Now I wonder if the fact that some (or is it most?) people place such a high value on "natural" conception is responsible for the amnesia that some infertile people seem to experience following successful treatments. Is it a way of distancing themselves from something that they feel embarrassed about or ashamed of? Is that why the comments after any newspaper or magazine article related to assisted conception are so hateful? Is that why some women dealing with male factor infertility take such care to point out that there is nothing wrong with them that necessitated fertility treatments? Is it why so many people drag their feet about seeking treatment or even diagnosis? Why some people give credit to the moonlight rather than the clomid when they do actually conceive?
If so, I don't get it. What is so special about the process of ejaculation in a vagina at exactly the right moment that somehow makes it intrinsically (as opposed to financially or logistically) more valuable than a little magic in an embryology lab? If conception is a miracle, how much more miraculous a conception that was richly desired and earned with great difficulty?
I'm interested in these questions in part because as I consider using donor eggs, I am trying to identify exactly what losses, if any, Mystery, I, and any child that might result, may feel as a result of our choices. I love it that I conceived Eggbert via IVF. I don't love it that I needed IVF, but I'm proud of the fact that I found a way to make it happen--to make Eggbert happen. It wasn't easy. It wasn't fun. But I did it, and I feel great about that. But if natural conception is widely considered to be better than assisted conception, then what does that mean for Eggbert's feelings, and for the feelings of any other child that may come along? And then when donor conception is added into the mix, what does that mean? Is there any chance that a donor-conceived child might feel an additional element of loss (beyond the loss of a genetic connection with me and the loss of a mother-child relationship with the donor) as a result of being conceived in a non-traditional way? Is there any chance that Eggbert might sad or embarrassed about the circumstances of her conception too? To be honest, these thoughts had never even occurred to me before reading those posts. But forewarned is forearmed. I think I'm going to start adding in the story of Eggbert's conception to her birth story (which I tell her every year on her birthday), so she knows how special the whole story is to me. I hope that some day, she will see it as a special thing too.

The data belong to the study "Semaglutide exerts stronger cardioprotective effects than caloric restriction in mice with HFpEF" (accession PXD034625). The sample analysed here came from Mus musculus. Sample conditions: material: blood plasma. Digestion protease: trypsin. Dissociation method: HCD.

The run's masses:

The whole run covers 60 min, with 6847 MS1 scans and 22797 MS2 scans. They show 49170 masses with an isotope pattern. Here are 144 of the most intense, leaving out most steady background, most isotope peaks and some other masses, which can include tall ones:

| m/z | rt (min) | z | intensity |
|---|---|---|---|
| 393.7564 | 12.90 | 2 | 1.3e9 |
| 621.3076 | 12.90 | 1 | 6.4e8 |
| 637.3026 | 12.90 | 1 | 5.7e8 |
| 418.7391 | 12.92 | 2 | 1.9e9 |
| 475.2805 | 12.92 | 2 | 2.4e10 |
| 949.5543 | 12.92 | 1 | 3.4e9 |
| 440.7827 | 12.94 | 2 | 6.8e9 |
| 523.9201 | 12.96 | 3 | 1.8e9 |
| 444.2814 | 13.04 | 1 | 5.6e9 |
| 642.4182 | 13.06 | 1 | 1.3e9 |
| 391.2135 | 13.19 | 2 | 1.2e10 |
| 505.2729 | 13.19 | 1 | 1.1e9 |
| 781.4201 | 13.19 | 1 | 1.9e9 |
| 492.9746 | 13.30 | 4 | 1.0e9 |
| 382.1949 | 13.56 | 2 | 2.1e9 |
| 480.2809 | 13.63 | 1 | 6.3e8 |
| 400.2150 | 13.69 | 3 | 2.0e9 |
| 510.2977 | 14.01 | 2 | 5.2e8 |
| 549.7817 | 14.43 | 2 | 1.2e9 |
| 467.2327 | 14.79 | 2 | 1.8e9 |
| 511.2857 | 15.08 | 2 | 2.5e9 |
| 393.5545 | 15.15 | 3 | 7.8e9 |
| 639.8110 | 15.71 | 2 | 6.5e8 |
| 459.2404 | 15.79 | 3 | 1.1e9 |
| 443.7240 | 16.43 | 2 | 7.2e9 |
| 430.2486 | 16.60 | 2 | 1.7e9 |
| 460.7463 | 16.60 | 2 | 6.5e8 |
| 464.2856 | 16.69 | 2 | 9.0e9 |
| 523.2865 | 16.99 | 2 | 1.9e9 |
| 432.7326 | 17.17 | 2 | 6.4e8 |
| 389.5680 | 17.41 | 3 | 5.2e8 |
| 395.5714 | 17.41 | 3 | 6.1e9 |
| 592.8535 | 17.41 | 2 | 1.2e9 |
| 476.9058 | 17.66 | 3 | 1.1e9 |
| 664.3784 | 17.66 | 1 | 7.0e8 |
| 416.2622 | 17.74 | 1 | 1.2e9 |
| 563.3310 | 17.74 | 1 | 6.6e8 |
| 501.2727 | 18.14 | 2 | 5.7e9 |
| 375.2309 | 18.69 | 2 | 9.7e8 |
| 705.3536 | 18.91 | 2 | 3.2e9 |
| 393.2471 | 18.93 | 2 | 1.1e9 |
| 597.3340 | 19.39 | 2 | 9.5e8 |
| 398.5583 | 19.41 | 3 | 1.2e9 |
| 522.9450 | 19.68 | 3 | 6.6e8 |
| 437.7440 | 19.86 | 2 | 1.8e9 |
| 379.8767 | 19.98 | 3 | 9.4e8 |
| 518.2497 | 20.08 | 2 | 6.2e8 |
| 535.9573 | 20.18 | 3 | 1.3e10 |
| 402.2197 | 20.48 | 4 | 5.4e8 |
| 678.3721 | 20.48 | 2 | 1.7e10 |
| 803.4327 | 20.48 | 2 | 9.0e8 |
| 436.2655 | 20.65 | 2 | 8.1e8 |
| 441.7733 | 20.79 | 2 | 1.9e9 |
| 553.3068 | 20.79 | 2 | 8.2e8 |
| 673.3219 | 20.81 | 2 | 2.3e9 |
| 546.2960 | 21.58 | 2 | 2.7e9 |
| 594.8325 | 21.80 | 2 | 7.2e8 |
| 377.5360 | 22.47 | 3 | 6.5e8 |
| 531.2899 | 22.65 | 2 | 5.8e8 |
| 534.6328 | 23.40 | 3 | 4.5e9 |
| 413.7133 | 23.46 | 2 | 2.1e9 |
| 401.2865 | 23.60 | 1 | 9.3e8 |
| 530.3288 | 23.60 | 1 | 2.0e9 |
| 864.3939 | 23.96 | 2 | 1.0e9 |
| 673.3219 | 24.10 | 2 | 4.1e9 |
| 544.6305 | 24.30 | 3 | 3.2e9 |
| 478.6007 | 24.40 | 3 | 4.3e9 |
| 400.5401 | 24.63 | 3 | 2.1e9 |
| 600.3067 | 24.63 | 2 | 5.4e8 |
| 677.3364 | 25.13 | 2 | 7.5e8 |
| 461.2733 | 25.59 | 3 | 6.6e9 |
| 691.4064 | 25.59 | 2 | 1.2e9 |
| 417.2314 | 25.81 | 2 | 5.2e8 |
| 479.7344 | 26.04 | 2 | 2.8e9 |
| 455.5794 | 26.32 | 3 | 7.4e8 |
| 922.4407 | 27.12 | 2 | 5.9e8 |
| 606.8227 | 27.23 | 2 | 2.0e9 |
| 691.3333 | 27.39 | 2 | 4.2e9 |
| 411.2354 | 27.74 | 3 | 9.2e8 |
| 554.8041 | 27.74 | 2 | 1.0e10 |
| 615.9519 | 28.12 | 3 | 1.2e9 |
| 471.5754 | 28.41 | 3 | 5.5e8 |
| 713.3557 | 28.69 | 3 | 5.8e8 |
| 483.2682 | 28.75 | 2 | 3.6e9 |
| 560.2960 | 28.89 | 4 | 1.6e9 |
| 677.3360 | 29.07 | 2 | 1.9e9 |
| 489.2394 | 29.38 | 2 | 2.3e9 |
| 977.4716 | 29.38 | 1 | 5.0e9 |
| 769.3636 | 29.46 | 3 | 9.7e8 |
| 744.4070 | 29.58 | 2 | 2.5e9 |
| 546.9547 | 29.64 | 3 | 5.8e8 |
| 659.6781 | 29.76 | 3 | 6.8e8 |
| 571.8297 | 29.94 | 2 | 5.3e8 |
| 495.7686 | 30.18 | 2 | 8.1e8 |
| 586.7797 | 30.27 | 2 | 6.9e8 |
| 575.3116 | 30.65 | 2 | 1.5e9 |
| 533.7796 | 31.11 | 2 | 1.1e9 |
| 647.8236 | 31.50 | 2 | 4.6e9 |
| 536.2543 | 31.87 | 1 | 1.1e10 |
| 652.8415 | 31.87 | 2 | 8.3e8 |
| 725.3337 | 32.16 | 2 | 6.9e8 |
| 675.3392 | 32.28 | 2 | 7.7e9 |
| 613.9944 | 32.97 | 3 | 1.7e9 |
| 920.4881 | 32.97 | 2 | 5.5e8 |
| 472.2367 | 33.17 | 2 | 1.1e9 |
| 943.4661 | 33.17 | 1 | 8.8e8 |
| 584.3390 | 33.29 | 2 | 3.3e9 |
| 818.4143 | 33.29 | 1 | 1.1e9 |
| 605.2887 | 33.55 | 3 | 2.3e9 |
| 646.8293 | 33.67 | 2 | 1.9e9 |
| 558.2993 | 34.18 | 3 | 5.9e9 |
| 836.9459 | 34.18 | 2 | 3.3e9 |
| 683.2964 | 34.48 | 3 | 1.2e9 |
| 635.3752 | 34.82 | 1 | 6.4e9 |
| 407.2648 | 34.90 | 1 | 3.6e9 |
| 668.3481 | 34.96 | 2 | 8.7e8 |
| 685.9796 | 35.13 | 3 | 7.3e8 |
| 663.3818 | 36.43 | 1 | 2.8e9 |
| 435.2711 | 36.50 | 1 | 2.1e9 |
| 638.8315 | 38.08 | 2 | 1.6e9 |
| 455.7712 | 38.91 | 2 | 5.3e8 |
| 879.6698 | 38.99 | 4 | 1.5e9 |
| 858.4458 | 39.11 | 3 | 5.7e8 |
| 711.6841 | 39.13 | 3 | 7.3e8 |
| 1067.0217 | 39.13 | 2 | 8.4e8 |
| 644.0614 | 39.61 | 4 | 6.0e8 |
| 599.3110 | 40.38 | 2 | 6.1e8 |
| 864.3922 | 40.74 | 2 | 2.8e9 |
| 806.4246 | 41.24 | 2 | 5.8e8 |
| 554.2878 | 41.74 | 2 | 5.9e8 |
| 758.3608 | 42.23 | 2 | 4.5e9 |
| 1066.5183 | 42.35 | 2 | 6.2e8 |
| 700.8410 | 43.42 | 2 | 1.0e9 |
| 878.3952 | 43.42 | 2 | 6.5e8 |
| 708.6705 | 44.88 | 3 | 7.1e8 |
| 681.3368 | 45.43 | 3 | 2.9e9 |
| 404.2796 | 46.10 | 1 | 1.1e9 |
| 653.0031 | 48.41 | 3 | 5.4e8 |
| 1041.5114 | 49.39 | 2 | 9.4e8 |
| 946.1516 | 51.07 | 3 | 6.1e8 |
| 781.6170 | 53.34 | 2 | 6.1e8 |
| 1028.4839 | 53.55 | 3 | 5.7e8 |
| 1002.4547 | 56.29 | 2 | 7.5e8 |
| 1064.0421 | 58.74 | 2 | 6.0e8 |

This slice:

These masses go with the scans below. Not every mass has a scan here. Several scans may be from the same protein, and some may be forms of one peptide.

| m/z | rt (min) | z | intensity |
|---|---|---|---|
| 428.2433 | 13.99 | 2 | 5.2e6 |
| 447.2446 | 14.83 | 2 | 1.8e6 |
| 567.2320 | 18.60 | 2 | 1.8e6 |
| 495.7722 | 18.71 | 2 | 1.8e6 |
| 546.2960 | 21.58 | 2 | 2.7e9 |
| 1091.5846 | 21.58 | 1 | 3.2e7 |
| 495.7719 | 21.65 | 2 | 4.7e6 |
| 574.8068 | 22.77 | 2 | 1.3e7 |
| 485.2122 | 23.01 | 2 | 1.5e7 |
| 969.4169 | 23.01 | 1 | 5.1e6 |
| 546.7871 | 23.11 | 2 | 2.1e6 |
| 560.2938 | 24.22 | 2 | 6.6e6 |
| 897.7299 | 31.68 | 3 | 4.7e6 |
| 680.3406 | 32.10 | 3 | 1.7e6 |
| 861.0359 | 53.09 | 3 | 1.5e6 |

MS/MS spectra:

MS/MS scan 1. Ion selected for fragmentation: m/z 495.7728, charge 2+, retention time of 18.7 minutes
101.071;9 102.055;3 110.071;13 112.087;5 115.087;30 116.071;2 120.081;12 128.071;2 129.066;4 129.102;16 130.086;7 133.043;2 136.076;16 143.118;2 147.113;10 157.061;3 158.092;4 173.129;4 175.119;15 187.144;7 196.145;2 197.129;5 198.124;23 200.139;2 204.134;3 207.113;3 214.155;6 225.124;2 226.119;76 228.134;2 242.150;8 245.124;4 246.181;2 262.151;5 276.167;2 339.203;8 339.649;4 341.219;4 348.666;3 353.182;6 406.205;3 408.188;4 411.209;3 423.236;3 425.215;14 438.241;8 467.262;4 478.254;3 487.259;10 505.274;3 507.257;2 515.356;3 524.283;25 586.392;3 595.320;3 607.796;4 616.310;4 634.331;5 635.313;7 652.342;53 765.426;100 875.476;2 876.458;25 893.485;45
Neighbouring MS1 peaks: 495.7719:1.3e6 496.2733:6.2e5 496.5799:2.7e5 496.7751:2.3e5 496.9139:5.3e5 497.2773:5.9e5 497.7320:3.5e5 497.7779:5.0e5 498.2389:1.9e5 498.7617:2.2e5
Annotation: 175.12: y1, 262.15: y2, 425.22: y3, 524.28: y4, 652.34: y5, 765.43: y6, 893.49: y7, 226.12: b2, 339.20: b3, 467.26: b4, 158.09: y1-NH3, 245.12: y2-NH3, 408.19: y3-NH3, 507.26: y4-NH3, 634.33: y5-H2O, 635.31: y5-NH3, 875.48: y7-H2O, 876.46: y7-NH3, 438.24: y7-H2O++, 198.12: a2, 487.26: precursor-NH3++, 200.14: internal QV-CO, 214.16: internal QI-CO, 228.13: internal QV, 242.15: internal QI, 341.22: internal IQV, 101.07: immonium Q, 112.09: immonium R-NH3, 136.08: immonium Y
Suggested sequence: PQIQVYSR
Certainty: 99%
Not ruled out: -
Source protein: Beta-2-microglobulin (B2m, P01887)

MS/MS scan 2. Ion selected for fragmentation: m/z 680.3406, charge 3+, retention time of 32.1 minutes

An afterthought: I just re-read an earlier post (linked above) that I wrote about processing infertility, and it seems that my feelings have really gone full circle in a way that I hadn't appreciated until I read both posts again. There was a time when I grieved the loss of natural conception, and then I stopped grieving it, and now I can barely even remember ever having felt that way. That must be progress.